The AIF Project

Hughie Francis Carlin DAWSON

Regimental number6548
Place of birthLithgow, New South Wales
ReligionRoman Catholic
OccupationClothing manufacturer engineer
AddressRedfern, New South Wales
Marital statusMarried
Age at embarkation26
Height5' 6.75"
Weight166 lbs
Next of kinWife, Mrs C Dawson,110 Abercrombie Street, Redfern, New South Wales
Previous military serviceServed for 3 years in the St George's English Rifles, Citizen Military Forces.
Enlistment date23 October 1916
Place of enlistmentSydney, New South Wales
Rank on enlistmentPrivate
Unit name17th Battalion, 19th Reinforcement
AWM Embarkation Roll number23/34/4
Embarkation detailsUnit embarked from Sydney, New South Wales, on board HMAT A18 Wiltshire on 7 February 1917
Rank from Nominal RollPrivate
Unit from Nominal Roll17th Battalion
FateDischarged on account of desertion 1 April 1920
Discharge date1 April 1920
Family/military connectionsBrothers: 2720 Pte Henry Constantine DAWSON, 45th Bn, killed in action, 7 April 1918; 19362 Sapper John Owen DAWSON, 1st Signal Squadron Engineers, returned to Australia, 30 August 1918; 3136 Pte Paul Richard DAWSON, 45th Bn, discharged on account of desertion, 1 April 1920; 17967 Sapper Samuel DAWSON, Anzac Mounted Division Train, returned to Australia, 26 August 1918.
Other details

War service: England

Embarked Sydney, 7 February 1917; disembarked Devonport, England, 11 April 1917, and marched in to 5th Training Bn, Rollestone.

Found guilty, 30 April 1917, of being absent without leave from 2 pm, 26 April, to 2 pm, 27 April 1917: awarded forfeiture of 2 days' pay; total forfeiture: 4 days' pay.

Found guilty, 25 May 1917, of being absent without leave from 14 May till apprehended, 22 May 1917: awarded forfeiture of 10 days' pay; total forfeiture: 18 days' pay.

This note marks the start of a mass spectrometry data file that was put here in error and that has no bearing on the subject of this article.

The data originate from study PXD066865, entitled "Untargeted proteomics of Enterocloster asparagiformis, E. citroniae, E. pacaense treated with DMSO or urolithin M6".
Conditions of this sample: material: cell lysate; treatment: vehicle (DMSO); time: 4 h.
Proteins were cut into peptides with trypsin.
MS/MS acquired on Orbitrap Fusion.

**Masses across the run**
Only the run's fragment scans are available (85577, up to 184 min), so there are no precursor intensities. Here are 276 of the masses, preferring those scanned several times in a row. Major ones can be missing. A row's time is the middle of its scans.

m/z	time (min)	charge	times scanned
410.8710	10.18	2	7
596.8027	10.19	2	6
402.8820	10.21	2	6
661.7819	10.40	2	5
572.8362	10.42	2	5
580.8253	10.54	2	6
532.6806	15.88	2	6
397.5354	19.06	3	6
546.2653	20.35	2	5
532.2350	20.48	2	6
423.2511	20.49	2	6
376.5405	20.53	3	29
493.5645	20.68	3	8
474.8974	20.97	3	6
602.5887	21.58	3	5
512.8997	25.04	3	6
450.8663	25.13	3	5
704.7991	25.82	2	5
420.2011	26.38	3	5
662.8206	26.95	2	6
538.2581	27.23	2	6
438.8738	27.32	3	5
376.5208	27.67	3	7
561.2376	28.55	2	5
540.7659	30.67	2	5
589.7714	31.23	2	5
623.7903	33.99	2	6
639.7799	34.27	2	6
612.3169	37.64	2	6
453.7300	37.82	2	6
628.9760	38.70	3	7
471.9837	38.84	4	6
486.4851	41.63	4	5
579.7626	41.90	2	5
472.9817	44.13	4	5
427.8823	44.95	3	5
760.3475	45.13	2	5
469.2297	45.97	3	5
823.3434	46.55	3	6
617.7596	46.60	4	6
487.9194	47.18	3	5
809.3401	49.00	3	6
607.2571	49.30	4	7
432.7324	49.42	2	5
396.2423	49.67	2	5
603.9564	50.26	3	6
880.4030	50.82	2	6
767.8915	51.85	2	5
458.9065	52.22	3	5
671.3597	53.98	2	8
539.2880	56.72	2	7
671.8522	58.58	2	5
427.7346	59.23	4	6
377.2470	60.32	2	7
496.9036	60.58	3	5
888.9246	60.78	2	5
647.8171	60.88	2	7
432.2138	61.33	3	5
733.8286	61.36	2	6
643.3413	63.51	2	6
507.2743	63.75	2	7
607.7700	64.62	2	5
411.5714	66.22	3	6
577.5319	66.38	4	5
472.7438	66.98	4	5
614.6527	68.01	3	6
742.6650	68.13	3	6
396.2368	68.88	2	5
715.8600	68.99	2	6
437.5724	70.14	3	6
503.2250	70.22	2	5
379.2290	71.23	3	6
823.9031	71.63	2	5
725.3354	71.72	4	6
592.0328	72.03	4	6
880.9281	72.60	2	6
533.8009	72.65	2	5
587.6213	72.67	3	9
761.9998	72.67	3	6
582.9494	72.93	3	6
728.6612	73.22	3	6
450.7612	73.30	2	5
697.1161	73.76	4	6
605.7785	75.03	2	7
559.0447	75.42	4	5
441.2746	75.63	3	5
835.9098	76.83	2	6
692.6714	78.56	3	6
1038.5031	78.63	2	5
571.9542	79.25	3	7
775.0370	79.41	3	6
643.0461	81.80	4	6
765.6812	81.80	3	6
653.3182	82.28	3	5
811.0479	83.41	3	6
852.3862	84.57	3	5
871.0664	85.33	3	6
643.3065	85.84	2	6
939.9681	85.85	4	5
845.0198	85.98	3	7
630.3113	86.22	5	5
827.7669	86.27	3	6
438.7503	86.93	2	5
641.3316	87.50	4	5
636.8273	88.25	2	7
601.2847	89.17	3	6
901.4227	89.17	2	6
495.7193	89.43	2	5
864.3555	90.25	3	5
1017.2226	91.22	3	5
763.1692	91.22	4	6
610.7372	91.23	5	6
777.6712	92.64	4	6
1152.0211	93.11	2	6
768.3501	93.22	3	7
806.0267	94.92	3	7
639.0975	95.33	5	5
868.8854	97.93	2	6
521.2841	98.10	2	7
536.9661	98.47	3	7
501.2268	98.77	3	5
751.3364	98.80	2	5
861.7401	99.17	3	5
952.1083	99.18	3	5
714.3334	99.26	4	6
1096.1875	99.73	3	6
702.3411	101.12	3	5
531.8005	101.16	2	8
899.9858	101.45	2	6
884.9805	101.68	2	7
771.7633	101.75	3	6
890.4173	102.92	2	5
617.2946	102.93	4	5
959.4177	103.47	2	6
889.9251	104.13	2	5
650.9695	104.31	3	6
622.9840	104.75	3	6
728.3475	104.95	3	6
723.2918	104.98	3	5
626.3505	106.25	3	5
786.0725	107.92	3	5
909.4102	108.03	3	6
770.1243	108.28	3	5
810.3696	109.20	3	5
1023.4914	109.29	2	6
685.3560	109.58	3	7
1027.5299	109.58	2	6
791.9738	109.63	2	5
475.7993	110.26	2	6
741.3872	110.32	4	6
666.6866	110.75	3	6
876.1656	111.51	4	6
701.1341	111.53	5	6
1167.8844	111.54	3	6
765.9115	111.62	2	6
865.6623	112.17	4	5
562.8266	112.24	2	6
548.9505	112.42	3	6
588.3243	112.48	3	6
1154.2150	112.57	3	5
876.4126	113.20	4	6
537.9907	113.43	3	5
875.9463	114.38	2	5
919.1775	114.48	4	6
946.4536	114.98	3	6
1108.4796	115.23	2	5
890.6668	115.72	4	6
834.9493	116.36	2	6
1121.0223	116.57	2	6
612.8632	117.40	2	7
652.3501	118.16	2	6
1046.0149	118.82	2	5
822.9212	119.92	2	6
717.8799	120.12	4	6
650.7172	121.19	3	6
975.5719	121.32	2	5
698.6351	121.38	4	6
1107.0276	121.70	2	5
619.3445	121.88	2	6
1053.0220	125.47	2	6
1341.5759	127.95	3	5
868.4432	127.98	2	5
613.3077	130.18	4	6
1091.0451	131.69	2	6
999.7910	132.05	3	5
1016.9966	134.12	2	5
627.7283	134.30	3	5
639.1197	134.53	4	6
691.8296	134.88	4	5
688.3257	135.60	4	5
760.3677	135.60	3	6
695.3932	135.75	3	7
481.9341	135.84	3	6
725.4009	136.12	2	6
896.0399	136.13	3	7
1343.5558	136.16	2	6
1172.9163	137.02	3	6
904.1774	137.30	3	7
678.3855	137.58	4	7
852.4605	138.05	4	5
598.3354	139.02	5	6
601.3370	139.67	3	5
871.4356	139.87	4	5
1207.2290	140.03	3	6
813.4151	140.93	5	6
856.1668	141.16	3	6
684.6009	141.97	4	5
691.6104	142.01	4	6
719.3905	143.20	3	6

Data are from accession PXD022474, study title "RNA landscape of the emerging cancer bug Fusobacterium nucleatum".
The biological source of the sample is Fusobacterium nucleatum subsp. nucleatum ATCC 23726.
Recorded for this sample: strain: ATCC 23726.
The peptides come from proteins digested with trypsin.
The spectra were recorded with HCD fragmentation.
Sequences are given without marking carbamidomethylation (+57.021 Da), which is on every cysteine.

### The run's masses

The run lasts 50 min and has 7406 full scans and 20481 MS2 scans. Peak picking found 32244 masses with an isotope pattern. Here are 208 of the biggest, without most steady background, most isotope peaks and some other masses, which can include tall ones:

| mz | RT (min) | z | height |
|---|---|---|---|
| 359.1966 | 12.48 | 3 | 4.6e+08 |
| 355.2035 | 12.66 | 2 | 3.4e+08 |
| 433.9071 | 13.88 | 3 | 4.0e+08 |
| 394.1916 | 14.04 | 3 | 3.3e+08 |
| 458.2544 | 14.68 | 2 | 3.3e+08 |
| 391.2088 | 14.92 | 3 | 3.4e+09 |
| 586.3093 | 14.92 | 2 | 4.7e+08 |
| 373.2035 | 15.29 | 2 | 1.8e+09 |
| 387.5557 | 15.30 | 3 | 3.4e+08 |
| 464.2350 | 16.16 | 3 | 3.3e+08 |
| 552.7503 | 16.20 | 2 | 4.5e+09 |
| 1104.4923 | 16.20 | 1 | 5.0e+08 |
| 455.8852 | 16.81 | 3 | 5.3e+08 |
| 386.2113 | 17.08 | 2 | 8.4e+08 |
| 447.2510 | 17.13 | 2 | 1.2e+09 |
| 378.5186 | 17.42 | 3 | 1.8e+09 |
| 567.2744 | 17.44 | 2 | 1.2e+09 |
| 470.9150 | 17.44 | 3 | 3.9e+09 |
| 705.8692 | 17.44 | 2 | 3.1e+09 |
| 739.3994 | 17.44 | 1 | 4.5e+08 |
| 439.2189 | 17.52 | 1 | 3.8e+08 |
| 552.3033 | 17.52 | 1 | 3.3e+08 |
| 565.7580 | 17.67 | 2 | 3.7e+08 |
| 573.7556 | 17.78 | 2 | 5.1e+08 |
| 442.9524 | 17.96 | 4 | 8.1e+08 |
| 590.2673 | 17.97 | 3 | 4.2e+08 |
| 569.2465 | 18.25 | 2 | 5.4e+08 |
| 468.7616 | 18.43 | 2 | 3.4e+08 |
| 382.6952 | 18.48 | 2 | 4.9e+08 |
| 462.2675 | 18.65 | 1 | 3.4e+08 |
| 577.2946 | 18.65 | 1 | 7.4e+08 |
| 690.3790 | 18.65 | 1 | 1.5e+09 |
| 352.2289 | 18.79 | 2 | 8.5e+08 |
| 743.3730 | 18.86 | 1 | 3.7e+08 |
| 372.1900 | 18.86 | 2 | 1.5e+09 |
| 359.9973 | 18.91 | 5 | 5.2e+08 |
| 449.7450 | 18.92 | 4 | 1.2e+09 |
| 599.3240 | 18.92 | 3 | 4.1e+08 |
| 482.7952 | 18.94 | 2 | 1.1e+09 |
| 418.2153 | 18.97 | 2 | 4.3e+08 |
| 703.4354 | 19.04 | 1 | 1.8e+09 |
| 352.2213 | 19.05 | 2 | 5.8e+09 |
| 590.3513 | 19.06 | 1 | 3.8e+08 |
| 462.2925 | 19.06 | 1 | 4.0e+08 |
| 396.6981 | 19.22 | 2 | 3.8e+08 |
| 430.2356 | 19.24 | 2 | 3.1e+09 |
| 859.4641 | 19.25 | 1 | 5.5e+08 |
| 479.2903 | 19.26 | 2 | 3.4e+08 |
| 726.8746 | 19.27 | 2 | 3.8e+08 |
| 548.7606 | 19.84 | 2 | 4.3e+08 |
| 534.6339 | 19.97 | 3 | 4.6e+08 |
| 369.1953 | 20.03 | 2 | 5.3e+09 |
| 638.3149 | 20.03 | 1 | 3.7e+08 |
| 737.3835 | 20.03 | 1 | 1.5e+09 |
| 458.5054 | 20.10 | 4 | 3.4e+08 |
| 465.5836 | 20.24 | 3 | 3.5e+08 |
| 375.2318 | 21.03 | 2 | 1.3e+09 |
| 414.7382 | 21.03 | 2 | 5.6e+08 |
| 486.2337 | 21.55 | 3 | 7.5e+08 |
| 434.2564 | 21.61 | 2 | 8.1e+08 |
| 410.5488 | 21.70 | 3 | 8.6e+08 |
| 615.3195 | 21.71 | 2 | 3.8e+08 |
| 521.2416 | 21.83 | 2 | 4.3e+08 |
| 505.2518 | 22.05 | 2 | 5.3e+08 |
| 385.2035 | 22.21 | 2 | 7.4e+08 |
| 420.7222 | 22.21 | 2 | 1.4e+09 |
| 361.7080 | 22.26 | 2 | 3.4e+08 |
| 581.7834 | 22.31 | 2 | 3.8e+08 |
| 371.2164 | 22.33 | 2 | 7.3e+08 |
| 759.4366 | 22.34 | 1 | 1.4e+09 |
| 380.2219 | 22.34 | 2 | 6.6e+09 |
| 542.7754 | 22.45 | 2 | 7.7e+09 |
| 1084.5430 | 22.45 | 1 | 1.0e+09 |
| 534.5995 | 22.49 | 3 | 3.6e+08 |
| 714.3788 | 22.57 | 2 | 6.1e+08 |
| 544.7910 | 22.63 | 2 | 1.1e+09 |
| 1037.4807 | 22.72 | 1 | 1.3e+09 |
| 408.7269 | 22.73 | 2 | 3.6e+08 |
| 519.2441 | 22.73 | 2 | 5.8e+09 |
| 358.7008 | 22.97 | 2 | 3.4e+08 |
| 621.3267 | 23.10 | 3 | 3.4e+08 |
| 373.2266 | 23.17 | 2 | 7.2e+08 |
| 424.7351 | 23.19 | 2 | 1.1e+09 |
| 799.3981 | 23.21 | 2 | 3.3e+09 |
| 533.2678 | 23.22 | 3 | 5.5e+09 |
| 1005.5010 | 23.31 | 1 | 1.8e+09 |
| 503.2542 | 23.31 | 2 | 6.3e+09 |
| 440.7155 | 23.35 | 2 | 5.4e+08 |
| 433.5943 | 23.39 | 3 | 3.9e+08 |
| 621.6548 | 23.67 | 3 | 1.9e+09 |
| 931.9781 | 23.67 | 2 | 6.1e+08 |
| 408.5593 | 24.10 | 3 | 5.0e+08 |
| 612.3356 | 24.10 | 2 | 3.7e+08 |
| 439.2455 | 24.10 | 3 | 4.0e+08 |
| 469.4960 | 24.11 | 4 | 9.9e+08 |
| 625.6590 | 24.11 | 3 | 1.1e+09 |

Absent without leave from 1 June 1917.!Declared an illegal absentee, 25 June 1917.

Discharged on account of desertion from 30 June 1917 to 1 April 1920.

Medals: eligibility for medals forfeited.

Soldier wrote to Base Records, 20 January 1926: ''When I enlisted in N.S.W. my wife and children came to Melbourne to live with her mother and my papers were transferred to Melbourne. Meanwhile I had landed in England and owing to defective eyesight was detained at Salisbury Plains pending future arrangements. After leaving the Army I joined the British transport ship The Danube which was then engaged carrying troops from Marseilles to Salonkia. I was never warned for draught and regarded myself as an absentee. For 12 months subsequently to becoming A.W.L I was right in the danger zone. We were hit off Port Said just in the vicinity of where 4 other ships had become sunk. After landing at Port Said I saw the ship on which I had left Australia lying in port. On this ship I stowed away and after being a week at sea surrendered myself to the captain who then brought me back to Melbourne as a distressed sailor and handed me over to the custody of the military authorities. I was held in detention until such time as a ship would be available to send me back to England for I was looked upon as a British sailor. One morning early an opportunity of my getting away presented itself and in a moment of desparation and being activayed by a yearning to become re-united with those loved ones I had left behind I foolishly availed myself of the chance to escape and returned to my wife & children. From our family there were six who enlisted & were accepted for service abroad. Three of whom made the supreme sacrifice. All three being brothers of mine ... So now Sir I feel that if I have committed any wrong it has been nobly and faithfully vindicated by the heroic deeds of my lost brothers who so gallantly gave their lives in order to assist in maintaining our national prestige and uphold the glorious traditions of the British Empire. To say nothing of the heart aches of a dear indulgent and devoted mother who mourns in silence through the ensuing years of her life's chapter bear with fortitude & resignation the great loss she has sustained. I would therefore esteem it a very great favour if you give these details your fullest consideration and earnestly entreat you to do all that lies in your power to enable me to obtain my discharge & medals which to me would be always looked upon as my most chersihed possessions and in after years would be instrumental in recalling recollectios of (something attempted) if not (something done). So trusting you will pardon me for my negligence in not attending to these matters before.'

The Standing Medals Board ruled that 'there is not sufficient grounds in your appeal to warrant [the] restoration [of your medals].'
SourcesNAA: B2455, DAWSON Hughie Francis Carlin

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